I can't say I blame her
Two by Ivory Joe Hunter

St Pius X and the Olympic Games

(from the Vatican News Service)

Vatican City, 27 July 2012 (VIS) - It was 1908 when, in the wake of a serious economic crisis, Rome renounced hosting the Olympic Games which were eventually celebrated in London, England. In the same year Pierre de Coubertin, the founder of the modern Olympics, sought help from the Vatican to support the Games, and Pope St. Pius X in person offered him his support.

More than one hundred years later, the British capital is hosting the Olympic Games for the third time. The event is due to open this evening.

That moment at the beginning of the twentieth century is described in a book entitled "Pio X e lo sport" by Antonella Stelitano. At that time "less than one per cent of the population practised any sporting activity, ... and sport was used only as a form of military training or as a pastime for the upper classes", the author explained in an interview with Vatican Radio.

However "St. Pius X ... was aware of the educational potential of sport". He saw it as a way "to approach young people, and to bring them together while following certain rules and showing respect for adversaries. I believe", the author explained, "that he understood that it was possible to bring people together simply, without any problems of race, religion or differing political ideas".

At that time in history many people did not understand the importance of exercise, said Antonella Stelitano who concluded her interview by recalling an anecdote whereby Pius X told one of his cardinals: "All right, if it is impossible to understand that this can be done, then I myself will do exercise in front of everyone so that they may see that, if the Pope can do it, anyone can do it".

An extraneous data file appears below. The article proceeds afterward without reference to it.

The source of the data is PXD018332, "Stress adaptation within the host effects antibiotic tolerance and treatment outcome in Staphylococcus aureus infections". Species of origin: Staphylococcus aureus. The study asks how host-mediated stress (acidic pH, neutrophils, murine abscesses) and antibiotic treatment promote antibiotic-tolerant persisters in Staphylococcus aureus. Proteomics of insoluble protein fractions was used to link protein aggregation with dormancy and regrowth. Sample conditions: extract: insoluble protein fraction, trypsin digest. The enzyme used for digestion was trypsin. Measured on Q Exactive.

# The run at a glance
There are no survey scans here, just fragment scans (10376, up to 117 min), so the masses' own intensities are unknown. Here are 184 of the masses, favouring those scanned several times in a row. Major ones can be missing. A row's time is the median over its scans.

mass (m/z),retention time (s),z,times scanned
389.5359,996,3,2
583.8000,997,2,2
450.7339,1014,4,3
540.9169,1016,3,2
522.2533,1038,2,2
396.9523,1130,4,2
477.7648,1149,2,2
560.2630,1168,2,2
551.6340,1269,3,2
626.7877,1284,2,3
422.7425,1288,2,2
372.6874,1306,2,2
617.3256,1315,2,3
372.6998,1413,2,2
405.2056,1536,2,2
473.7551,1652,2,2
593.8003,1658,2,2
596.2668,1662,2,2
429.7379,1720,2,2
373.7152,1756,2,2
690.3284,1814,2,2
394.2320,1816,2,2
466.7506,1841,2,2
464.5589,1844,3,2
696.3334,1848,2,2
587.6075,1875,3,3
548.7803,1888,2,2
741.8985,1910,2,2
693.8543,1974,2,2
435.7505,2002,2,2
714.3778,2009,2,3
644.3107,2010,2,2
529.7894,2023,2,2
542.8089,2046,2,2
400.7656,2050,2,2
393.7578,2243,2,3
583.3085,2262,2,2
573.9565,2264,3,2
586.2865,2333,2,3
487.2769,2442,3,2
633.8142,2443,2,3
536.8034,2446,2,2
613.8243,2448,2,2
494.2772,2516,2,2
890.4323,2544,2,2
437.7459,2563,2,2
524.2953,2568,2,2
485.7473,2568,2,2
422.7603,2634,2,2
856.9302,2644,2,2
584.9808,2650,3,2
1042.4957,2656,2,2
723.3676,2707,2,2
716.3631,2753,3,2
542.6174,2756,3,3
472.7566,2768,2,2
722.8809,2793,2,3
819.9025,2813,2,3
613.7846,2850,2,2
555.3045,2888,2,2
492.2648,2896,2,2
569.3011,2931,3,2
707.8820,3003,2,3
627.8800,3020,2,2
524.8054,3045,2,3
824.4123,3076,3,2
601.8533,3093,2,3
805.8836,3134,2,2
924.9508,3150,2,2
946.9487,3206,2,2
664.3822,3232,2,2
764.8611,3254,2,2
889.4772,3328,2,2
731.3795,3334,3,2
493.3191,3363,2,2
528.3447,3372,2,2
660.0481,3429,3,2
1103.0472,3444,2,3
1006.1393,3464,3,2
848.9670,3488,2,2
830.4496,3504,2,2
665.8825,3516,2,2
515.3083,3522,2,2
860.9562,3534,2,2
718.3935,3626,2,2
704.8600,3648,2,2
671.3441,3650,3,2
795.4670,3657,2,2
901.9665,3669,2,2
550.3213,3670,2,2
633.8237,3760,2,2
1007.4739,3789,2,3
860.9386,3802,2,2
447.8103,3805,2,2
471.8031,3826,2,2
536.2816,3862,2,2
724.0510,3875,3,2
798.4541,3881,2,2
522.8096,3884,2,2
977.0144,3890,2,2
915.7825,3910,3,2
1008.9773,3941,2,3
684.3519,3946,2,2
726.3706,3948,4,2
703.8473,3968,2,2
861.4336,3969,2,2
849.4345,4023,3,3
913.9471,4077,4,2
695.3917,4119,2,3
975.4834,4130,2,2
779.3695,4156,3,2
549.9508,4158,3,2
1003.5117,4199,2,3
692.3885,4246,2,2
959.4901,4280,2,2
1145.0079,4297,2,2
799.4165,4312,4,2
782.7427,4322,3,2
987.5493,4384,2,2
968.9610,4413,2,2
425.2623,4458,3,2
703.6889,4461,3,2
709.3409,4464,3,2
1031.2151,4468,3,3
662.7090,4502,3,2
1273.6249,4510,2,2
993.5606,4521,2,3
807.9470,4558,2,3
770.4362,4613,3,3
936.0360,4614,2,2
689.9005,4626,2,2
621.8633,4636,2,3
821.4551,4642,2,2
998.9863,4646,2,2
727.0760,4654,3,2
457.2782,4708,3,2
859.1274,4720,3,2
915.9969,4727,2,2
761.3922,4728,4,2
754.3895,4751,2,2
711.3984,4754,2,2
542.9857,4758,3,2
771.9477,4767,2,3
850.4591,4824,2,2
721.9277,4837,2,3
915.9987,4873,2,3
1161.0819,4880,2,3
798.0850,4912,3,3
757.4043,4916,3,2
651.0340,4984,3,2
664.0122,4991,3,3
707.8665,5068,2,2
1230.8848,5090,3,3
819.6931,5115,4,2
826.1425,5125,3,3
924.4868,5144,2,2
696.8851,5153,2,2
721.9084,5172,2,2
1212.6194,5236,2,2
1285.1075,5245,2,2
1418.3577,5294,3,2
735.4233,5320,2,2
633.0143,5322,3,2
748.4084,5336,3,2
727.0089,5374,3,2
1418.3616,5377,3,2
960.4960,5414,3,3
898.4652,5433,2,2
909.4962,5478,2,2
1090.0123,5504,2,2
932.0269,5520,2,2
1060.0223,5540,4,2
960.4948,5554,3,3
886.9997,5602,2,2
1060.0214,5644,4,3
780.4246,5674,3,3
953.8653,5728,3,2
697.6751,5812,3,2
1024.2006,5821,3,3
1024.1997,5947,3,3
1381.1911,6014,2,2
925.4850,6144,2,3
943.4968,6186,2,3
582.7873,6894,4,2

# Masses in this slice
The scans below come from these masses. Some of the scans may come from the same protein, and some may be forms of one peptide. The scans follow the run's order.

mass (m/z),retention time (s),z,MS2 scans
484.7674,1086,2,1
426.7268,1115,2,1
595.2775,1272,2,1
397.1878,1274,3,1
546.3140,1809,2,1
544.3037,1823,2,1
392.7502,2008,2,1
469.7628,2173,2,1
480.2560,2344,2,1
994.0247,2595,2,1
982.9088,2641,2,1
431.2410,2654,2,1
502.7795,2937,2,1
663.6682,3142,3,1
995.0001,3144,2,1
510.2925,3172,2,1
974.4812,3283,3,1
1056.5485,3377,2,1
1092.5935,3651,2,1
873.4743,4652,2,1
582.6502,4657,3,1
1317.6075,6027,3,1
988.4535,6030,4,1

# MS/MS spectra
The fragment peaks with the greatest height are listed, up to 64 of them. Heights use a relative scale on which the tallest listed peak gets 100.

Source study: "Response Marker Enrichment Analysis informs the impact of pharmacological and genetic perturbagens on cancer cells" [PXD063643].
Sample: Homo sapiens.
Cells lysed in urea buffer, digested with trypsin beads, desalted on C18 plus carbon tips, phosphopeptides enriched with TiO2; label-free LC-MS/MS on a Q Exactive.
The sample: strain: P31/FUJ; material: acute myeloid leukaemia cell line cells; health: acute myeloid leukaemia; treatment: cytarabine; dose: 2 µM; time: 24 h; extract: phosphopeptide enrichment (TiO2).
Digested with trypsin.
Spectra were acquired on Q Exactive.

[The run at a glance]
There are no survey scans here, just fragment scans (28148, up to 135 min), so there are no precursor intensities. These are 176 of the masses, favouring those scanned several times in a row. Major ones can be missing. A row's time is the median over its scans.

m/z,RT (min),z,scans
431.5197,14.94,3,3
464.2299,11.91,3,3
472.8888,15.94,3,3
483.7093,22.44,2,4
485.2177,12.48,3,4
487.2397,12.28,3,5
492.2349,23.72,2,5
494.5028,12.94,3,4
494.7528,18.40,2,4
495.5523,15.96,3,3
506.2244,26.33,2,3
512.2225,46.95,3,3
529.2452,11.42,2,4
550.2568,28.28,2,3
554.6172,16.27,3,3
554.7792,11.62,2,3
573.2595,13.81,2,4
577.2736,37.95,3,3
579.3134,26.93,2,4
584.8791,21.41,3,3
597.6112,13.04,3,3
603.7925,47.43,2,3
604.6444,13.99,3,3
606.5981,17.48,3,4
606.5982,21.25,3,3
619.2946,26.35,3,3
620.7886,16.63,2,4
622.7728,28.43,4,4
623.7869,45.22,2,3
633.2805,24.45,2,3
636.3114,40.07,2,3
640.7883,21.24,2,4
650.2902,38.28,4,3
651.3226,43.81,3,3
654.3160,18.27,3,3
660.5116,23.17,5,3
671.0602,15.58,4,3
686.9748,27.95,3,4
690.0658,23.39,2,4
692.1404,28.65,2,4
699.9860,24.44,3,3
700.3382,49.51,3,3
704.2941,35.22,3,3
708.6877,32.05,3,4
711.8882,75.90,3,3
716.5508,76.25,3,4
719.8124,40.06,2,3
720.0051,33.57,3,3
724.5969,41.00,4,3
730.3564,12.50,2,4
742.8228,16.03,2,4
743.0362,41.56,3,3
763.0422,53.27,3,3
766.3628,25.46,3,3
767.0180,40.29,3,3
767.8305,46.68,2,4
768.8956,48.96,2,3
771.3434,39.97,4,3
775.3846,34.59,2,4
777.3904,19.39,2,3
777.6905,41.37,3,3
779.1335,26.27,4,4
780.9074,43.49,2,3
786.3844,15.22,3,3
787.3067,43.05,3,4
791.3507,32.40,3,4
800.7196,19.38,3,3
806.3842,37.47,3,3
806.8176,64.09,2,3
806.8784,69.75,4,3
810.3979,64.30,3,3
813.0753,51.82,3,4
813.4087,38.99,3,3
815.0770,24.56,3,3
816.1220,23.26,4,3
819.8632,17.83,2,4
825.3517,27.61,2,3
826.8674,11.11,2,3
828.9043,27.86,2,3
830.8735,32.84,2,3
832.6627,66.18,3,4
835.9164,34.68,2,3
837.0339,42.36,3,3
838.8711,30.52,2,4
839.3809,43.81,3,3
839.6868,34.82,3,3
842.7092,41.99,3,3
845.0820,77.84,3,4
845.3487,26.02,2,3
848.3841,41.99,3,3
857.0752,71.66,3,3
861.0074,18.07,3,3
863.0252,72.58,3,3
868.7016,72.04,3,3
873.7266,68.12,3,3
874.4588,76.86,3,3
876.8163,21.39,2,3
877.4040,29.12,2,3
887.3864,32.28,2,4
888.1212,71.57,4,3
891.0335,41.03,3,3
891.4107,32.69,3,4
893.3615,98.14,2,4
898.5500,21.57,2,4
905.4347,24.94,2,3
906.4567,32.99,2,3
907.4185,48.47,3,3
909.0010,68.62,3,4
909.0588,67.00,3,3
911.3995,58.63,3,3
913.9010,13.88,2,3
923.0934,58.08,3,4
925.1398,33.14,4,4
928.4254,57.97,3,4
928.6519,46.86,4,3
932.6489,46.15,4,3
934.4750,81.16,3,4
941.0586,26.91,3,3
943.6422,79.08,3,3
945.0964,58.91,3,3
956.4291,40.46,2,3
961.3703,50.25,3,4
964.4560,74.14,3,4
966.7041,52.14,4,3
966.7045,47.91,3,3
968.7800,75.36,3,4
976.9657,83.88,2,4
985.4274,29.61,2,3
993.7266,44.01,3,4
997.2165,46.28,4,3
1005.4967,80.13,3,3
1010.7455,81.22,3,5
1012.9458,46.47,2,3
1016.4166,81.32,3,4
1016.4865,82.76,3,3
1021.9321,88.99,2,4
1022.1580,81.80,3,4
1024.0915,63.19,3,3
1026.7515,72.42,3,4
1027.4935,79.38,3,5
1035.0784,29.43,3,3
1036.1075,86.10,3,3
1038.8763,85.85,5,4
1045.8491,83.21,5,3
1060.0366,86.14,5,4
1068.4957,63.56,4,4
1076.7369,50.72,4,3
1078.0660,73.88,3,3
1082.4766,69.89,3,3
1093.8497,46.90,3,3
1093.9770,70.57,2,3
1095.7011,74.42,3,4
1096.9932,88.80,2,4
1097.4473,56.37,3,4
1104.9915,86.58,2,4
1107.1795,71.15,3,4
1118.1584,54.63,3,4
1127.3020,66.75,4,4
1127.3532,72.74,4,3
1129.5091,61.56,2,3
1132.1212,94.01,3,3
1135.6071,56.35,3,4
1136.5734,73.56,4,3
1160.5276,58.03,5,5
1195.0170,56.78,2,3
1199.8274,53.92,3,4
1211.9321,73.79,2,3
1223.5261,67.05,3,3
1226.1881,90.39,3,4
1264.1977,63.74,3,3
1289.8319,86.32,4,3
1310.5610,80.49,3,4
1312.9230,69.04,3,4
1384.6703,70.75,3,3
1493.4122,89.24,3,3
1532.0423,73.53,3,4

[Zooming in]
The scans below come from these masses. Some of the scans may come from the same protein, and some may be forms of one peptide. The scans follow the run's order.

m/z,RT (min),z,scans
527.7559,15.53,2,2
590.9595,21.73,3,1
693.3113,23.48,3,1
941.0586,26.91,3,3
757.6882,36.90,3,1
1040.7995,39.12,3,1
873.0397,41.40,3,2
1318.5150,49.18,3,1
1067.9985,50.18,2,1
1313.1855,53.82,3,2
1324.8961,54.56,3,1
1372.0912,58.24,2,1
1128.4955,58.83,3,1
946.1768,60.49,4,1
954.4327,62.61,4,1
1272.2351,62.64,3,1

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That's funny. I was just reading about Pius X in regard to something else. He was a great guy.


Wasn't it he who really put an end to that hardly-ever-receive-communion practice?



As our pastor reminds us on his feastday (our parish is named for him), he lowered the age at which children could receive Communion to the age of reason, on the grounds that they were then able distinguish between regular bread and the Eucharist.

When my then-5-year-old heard this, she said indignantly, "Well, *I* know the difference! Why can't I receive Communion?"

Smart girl, and you should probably prepare yourself to be challenged frequently.

The then-5-year-old is now 15. She still asks good questions, but she's grown more inclined to reflect and ponder than to demand instant answers.

That's good! and I'm inclined to add "lucky you."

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